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Monday Newspaper Review - Irish Business News and International Stories - - October 13, 2014
By Finfacts Team
Oct 13, 2014 - 10:02 AM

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Irish Independent

Householders across the board will receive reductions in their water bills, as concern heightens within the Coalition over the prospect of a public backlash to the charges.

A two-pronged approach agreed by senior ministers will see the introduction of new tax relief measures and financial subsidies in tomorrow's Budget, the Irish Independent can reveal.

The Coalition plans to provide relief through both the tax and social welfare systems in a move that is intended to cover every household in the country.

The proposals, which were signed off by the government's Economic Management Council (EMC), will see householders receive a tax refund worth up to €100 from their water charges bill.

Euro zone banks have raised 35pc more capital ahead of the European Central Bank's (ECB) latest stress test than they had set aside before the 2011 review, according to a report published by law firm Linklaters.

The euro zone's 130 most important banks are set to find out on Oct. 26 how they have fared in the ECB's landmark review, which is designed to banish lingering doubts about whether lenders value assets properly and are strong enough to withstand another recession.

Linklaters said the euro zone banks have raised €35bn ahead of the review, a figure that could rise to nearly €50bn by the end of the year.

Reuters' own research showed the euro zone's 20 listed banks had increased equity by 4pc, or €26bn, in the first half of this year and had put a similar amount into loan loss provisions.

Finland dropped out of the small group of euro nations with a full set of top credit ratings on Friday as Standard & Poor's cut it to 'AA+' from 'AAA', citing persistent economic growth problems.

Finland has yet to return to its 2008 economic output levels after exports dwindled due to the euro zone crisis, problems at its mobile phone and paper industries and the crisis over Ukraine.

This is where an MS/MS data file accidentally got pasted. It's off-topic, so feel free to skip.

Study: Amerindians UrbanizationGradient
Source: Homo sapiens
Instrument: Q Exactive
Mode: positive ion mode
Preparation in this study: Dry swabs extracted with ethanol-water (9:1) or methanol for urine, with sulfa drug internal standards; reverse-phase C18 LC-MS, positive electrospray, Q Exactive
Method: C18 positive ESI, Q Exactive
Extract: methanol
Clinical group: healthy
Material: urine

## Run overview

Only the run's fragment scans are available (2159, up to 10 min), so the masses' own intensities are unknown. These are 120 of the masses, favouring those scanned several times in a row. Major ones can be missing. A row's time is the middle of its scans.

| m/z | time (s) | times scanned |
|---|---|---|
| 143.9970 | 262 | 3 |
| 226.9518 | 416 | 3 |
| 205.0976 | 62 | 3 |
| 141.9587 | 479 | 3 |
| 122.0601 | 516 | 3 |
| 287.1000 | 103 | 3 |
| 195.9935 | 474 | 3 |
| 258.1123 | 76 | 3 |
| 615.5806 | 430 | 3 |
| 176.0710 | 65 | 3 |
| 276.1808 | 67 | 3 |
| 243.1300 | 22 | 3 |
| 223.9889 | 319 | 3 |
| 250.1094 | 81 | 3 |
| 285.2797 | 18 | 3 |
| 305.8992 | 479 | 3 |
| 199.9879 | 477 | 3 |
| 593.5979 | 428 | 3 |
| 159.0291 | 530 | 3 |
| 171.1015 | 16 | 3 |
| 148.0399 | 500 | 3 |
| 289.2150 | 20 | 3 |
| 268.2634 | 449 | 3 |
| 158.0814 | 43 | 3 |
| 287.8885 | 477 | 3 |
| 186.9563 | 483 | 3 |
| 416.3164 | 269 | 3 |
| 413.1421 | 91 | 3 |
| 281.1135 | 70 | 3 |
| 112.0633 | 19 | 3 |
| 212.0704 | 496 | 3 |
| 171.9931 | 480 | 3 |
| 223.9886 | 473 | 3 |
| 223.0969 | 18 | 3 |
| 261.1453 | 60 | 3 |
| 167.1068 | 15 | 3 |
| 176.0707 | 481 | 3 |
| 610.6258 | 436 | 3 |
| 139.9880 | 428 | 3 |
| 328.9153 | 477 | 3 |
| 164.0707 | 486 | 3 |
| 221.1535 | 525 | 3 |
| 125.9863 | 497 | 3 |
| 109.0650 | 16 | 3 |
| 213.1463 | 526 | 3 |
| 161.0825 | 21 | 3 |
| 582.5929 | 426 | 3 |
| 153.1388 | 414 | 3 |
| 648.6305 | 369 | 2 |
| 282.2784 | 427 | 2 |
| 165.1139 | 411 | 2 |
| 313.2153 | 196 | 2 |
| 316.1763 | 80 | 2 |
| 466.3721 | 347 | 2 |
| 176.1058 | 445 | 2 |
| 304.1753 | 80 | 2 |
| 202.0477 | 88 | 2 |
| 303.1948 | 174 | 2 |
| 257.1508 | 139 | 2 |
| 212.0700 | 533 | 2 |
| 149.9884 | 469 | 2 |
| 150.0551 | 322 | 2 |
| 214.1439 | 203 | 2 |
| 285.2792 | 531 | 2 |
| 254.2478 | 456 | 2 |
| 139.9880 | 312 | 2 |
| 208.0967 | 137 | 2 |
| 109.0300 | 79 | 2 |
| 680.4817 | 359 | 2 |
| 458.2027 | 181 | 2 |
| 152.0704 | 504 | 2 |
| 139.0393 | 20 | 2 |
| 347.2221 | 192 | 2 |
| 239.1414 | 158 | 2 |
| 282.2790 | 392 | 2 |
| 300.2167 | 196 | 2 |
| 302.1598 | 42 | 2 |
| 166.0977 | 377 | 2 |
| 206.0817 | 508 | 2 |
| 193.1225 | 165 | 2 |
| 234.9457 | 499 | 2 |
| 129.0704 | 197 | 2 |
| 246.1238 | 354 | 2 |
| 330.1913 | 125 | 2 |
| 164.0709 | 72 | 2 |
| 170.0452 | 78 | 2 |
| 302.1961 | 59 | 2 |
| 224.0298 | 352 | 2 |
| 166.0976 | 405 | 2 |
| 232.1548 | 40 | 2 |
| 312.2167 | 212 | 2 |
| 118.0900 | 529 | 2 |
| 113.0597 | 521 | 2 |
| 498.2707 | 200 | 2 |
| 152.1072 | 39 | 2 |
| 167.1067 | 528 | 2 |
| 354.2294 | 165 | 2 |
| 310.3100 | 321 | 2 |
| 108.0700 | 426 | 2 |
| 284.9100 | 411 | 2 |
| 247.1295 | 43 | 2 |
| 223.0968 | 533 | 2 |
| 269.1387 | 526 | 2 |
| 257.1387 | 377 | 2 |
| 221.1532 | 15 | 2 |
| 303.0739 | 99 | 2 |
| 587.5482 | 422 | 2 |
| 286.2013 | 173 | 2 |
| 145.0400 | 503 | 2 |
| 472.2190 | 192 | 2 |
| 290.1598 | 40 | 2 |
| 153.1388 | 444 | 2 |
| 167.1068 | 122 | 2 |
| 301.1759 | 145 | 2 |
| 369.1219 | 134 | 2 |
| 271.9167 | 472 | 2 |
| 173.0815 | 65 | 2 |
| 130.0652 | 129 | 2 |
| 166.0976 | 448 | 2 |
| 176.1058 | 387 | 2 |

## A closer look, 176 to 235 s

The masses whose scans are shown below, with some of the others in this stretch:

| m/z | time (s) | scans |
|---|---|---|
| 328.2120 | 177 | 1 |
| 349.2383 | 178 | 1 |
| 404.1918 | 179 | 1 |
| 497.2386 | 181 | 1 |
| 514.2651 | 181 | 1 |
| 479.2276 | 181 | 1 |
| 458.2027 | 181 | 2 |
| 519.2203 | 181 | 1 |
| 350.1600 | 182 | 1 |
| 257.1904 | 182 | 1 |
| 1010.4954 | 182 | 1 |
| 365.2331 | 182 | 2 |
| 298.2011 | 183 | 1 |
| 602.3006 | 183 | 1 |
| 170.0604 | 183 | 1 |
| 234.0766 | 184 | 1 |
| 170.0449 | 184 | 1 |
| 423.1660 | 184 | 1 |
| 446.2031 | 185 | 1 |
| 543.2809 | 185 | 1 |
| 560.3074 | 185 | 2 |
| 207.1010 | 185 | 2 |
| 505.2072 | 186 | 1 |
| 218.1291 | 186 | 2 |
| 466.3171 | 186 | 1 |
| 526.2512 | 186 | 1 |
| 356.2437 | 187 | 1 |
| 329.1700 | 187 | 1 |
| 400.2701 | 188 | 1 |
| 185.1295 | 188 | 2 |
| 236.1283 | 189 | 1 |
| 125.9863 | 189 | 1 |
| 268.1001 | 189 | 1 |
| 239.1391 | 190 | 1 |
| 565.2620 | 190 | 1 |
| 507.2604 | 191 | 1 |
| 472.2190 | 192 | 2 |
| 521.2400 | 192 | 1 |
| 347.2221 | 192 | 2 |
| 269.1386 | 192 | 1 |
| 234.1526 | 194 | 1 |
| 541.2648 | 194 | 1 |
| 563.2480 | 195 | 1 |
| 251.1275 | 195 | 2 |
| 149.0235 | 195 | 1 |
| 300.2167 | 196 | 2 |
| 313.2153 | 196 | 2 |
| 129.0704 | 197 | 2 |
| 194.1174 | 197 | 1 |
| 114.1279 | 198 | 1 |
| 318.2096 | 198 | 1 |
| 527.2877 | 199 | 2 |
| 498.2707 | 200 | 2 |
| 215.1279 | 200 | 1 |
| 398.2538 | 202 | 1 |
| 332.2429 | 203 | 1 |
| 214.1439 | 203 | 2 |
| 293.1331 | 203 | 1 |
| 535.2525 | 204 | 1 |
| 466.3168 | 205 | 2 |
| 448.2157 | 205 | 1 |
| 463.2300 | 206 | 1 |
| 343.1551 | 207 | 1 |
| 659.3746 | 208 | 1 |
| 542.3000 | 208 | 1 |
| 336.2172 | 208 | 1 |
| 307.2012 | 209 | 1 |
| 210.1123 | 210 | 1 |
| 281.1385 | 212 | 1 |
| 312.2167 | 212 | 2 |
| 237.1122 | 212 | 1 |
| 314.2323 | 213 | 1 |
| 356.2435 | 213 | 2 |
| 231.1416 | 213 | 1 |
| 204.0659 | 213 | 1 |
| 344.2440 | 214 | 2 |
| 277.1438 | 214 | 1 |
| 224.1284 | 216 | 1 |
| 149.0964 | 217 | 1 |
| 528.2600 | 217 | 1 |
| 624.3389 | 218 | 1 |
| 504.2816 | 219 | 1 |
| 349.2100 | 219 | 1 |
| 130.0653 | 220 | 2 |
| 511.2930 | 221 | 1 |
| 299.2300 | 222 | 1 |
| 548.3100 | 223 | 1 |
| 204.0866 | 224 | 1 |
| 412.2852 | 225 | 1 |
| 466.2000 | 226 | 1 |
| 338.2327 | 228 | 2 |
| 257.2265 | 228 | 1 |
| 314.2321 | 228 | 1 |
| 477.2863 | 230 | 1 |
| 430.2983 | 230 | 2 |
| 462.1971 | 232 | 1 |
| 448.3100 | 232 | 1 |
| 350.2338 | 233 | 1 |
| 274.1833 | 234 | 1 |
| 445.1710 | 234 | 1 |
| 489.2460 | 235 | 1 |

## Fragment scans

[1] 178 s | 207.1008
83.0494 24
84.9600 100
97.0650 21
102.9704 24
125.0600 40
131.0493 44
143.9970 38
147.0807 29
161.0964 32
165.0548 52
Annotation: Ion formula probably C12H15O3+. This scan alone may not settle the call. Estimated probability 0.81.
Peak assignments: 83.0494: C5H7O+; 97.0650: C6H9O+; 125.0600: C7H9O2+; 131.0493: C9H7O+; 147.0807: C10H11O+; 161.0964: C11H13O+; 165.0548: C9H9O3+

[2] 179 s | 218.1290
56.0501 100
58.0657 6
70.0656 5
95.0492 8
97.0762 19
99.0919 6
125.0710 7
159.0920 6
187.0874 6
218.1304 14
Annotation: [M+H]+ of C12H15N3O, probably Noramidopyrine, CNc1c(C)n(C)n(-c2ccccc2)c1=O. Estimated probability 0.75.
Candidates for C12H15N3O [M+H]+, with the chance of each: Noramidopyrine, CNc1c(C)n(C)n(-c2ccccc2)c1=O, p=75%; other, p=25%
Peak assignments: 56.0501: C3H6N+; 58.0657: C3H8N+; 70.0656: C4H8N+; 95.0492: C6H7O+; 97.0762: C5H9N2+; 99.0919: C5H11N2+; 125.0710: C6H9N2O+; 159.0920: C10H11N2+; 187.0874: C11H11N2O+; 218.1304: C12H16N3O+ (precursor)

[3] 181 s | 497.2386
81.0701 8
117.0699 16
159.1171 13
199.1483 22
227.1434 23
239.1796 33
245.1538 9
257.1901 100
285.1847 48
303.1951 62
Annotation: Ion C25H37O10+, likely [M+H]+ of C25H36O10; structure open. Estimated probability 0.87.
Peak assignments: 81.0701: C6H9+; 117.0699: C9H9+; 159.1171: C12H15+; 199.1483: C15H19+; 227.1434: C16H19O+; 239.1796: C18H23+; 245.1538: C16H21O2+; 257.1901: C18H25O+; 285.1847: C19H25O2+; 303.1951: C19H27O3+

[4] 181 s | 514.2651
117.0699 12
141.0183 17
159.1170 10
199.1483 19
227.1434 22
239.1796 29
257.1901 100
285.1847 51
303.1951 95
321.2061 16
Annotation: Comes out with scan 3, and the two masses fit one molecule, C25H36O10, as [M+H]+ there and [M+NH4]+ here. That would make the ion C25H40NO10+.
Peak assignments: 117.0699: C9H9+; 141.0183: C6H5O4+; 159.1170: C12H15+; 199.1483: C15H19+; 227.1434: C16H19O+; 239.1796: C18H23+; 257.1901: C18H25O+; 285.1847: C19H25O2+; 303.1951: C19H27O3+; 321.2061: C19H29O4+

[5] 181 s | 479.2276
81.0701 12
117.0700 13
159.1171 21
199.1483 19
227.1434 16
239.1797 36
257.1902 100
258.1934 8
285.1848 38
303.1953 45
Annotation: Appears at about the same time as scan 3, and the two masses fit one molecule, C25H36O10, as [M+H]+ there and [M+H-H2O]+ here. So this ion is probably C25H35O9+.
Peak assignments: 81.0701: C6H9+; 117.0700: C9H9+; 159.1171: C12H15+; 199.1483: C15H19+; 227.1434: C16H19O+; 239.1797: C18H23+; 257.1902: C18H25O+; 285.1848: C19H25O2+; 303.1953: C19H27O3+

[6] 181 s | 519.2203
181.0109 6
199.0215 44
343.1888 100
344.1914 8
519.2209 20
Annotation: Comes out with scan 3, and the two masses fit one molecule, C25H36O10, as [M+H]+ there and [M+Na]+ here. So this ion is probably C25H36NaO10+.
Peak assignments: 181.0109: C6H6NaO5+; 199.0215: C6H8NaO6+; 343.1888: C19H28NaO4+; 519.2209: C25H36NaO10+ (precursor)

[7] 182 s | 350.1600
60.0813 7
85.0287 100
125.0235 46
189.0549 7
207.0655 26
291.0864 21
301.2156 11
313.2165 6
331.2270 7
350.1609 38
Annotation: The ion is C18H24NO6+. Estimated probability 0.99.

The S&P cut leaves Germany and Luxembourg as the only euro states with a full set of top-grade ratings from all three main rating agencies.

Finland's "downgrade reflects our view of the risk that the Finnish economy could experience protracted stagnation because of its aging population and shrinking workforce, weakening external demand, loss of global market share... and relatively rigid labour market," S&P said in its report. It gave a stable outlook for the new rating.

Irish Times

The way in which we formulate and implement fiscal policy is not fit for purpose. The run-up to each budget has become a lobbyist’s paradise; political grandstanding dominates parliamentary debate, vested interests shout louder and louder, making more and more outlandish claims.

Decisions over taxes and spending have become pure power grabs.

When the troika held the whip hand Jean-Claude Trichet raised our taxes and cut our spending to save the European banking system.

As some of that power has seeped back to Dublin, the transition has elicited another form of instability: narrow sectional interests flex their muscles for the first time in what seems an age.

Students attending Dublin City University (DCU) or University College Cork (UCC) have a much higher chance of graduating with a first class honours degree than other college-goers, new figures show in a fresh indicator of “grade inflation”.

Over the past 10 years, 17.7 per cent of graduates at DCU and UCC each received a 1st, compared to 12.8 per cent at Maynooth University and just 11.9 per cent at University College Dublin (UCD).

This is despite the fact that entry requirements for courses at DCU and UCC are generally either the same or lower, indicating no marked difference in the quality of student.

The US case in which Microsoft is fighting a request to hand over emails from a data centre in Dublin, could have serious implications for Ireland if the tech giant loses, said Microsoft’s general counsel Brad Smith.